Life Sciences - Health - 03.06.2020
How bacteria fertilise soya
How bacteria fertilise soya
Soya and clover have their very own fertiliser factories in their roots, where bacteria manufacture ammonium, which is crucial for plant growth. Although this has long been common knowledge, scientists have only recently described the mechanism in detail. With biotechnology, this knowledge could now help make agriculture more sustainable.

Life Sciences - 02.06.2020
FloChiP, a new tool optimizing gene-regulation studies
FloChiP, a new tool optimizing gene-regulation studies
EPFL scientists have developed FloChip, a new microfluidic take on the widely used chromatin immunoprecipitation (ChIP) technique. By automating and cutting the cost of ChIP and sequential-ChIP, FloChIP has the potential to become a widely used tool for the study of chromatin biology and gene regulation.

Health - Life Sciences - 02.06.2020
A better model for neutrophil-related diseases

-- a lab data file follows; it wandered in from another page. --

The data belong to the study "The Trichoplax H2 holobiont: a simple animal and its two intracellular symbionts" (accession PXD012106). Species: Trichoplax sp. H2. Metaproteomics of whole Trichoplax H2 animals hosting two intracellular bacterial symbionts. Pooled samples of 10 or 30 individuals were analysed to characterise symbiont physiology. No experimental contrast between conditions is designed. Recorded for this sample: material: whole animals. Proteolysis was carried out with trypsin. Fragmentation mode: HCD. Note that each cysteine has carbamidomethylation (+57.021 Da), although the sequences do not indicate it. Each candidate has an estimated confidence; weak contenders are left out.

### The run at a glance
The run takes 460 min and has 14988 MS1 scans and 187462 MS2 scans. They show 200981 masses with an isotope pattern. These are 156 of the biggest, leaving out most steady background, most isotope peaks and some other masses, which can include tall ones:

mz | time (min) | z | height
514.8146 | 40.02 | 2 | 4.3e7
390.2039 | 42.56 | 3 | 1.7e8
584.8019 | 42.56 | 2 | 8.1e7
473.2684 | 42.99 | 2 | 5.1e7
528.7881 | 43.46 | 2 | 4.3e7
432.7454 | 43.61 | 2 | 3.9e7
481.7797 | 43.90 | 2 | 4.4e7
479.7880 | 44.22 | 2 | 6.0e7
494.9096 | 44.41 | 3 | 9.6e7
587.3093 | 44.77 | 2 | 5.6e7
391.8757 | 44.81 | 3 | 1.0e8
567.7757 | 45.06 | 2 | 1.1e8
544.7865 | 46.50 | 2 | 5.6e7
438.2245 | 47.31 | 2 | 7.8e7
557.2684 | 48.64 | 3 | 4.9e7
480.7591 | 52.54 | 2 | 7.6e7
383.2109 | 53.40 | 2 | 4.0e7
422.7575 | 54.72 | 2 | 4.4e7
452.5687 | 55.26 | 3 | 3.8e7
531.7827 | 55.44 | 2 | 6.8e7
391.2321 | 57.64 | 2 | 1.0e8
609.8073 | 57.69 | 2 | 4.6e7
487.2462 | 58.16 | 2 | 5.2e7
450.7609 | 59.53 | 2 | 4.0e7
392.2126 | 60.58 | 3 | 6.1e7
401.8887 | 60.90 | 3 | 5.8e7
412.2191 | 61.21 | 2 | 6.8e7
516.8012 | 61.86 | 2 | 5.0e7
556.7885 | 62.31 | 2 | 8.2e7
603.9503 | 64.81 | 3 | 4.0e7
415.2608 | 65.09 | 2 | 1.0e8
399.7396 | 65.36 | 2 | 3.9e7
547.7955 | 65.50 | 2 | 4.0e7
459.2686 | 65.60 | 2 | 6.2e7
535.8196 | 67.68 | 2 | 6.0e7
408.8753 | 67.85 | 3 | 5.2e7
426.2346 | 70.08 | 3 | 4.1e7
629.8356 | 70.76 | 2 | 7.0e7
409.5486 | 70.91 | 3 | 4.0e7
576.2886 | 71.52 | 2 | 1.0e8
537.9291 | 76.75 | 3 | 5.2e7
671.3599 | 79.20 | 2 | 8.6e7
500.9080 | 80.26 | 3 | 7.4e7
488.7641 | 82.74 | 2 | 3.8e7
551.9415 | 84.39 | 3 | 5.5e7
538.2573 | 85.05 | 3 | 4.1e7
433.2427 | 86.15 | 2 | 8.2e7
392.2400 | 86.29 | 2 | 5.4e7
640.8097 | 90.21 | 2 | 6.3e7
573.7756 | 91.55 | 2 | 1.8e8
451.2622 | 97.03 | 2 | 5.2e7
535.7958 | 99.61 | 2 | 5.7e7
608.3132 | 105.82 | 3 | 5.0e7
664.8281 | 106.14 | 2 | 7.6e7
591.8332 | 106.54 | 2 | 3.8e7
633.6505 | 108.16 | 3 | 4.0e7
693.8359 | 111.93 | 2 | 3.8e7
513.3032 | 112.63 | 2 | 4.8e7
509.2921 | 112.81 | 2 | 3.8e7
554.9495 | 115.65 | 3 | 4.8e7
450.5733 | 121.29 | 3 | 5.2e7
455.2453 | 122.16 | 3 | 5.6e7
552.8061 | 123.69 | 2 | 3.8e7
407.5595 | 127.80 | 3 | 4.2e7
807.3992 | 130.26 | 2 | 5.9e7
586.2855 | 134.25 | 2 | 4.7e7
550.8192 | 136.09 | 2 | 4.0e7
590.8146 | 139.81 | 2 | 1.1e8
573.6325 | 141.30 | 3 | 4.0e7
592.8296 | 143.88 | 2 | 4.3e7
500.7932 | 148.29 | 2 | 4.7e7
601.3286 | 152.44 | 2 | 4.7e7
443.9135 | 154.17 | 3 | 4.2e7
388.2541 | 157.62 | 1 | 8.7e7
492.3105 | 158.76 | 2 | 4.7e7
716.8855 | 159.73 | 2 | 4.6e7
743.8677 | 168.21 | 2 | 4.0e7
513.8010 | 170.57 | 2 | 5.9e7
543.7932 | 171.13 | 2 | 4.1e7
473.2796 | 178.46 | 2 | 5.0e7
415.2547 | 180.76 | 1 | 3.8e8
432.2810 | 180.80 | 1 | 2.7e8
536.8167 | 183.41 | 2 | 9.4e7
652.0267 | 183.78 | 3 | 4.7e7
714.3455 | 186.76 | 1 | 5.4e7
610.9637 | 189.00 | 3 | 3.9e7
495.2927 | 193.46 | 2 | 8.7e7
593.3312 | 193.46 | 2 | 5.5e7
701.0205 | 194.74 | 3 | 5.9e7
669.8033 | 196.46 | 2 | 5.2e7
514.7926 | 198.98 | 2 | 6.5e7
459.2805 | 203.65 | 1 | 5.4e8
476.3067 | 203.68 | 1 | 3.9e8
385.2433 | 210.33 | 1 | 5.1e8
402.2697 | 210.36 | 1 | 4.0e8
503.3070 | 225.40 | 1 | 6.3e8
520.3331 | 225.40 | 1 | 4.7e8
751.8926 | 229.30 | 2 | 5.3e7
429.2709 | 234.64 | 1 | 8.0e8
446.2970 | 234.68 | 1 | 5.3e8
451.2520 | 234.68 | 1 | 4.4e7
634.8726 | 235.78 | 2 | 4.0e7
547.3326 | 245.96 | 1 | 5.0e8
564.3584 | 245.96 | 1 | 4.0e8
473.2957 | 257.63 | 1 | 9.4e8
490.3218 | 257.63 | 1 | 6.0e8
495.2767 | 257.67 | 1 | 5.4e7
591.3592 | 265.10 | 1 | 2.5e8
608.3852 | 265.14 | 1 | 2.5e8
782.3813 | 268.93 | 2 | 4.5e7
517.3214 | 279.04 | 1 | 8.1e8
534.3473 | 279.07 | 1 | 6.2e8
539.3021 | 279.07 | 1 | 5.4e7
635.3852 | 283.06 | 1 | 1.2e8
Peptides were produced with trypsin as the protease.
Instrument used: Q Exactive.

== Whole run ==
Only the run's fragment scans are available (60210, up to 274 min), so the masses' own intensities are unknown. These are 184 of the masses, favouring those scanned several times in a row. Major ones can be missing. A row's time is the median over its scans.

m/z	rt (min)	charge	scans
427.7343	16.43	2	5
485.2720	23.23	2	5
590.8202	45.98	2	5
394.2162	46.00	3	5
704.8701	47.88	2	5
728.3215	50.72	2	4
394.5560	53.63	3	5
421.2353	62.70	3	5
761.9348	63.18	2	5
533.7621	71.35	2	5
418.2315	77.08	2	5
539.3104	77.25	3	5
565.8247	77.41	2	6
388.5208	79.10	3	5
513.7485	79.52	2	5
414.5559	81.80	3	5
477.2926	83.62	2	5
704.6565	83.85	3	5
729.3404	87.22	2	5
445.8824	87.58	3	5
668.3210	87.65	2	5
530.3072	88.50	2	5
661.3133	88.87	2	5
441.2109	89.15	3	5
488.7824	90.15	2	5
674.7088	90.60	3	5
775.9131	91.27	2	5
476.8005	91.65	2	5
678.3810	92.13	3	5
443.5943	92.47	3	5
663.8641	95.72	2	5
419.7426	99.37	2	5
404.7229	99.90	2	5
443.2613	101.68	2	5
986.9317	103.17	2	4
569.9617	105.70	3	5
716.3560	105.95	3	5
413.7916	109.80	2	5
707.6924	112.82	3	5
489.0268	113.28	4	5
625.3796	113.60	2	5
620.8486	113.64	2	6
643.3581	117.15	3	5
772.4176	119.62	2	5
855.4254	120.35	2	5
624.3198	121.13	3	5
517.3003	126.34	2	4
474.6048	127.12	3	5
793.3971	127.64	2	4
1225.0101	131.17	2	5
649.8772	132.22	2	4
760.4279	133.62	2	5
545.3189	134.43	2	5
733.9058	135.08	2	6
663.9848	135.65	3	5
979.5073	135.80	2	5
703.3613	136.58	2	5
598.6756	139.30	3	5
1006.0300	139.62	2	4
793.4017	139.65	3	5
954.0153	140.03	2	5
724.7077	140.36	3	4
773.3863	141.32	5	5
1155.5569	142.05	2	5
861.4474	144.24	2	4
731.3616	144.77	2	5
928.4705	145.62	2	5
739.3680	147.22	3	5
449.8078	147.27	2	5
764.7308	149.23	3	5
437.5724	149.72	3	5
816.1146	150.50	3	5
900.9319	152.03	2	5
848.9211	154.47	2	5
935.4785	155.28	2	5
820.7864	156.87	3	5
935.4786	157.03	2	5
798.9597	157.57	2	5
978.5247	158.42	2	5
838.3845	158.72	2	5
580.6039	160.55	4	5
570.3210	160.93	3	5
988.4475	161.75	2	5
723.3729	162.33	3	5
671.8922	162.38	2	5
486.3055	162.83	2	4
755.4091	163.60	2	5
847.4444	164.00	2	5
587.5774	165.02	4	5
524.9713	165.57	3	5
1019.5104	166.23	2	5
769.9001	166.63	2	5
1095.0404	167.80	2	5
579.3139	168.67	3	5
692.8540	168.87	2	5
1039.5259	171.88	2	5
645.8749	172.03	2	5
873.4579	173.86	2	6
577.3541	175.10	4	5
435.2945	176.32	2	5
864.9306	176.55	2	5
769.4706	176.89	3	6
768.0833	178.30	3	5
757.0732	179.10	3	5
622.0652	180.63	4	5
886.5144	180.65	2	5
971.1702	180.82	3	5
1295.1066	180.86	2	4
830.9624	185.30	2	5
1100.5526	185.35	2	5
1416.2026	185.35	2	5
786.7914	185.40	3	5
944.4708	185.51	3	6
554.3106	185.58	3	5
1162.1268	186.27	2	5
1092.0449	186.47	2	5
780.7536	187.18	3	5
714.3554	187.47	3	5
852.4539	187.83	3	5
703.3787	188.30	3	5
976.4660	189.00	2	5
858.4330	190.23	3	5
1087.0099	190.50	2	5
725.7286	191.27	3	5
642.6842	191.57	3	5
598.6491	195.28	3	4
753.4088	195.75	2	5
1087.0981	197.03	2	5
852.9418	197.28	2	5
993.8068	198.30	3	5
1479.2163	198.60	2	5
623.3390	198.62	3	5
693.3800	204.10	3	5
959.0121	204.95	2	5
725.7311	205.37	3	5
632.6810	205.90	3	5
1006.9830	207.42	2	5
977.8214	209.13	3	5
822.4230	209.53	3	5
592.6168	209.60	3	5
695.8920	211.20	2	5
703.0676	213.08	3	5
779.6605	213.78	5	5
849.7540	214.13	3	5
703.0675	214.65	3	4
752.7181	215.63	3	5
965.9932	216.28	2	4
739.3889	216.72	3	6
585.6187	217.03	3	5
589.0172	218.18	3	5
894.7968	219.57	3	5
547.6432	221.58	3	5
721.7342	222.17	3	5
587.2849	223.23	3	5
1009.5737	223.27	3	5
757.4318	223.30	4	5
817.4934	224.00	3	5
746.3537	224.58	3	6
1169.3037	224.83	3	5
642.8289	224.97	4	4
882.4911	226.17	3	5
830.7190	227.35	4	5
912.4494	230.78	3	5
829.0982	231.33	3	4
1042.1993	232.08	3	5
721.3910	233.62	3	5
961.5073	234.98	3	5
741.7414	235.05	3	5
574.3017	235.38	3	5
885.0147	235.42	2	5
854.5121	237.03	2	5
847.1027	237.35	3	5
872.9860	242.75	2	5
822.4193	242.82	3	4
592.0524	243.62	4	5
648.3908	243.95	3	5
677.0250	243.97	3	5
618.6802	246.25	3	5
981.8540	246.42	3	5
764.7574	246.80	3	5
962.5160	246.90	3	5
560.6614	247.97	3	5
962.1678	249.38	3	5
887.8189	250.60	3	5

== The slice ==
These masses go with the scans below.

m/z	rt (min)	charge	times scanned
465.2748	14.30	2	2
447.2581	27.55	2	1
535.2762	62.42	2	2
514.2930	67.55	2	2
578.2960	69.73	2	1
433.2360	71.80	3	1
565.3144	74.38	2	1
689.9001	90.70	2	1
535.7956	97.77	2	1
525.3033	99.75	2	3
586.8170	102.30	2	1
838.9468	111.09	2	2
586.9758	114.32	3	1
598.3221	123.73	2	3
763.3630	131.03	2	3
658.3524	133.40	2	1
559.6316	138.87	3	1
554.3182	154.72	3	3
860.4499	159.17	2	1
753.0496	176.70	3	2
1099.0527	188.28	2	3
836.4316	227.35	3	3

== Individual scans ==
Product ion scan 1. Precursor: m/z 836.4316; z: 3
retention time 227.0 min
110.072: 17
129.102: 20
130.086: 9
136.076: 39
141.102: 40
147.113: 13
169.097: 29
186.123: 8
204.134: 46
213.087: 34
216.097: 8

Neutrophils are critical immune cells for antimicrobial defense, but they can exacerbate a number of diseases, perhaps including COVID-19. The traditional approaches to study neutrophils in animal models are limited in specificity and effectiveness. EPFL scientists have now identified the problem and have developed a new, optimized model for studying the role of neutrophils in the context of disease.

Life Sciences - 02.06.2020
A genome-scale map of DNA methylation kinetics
While the first genome-wide DNA methylation map in mammalian cells was established over 10 years ago, such maps only provide snapshots and do not inform about the actual dynamics of this epigenetic mark. Researchers from the Schübeler group now quantified actual rates of methylation and demethylation for 860,404 individual CpGs in mouse embryonic stem cells.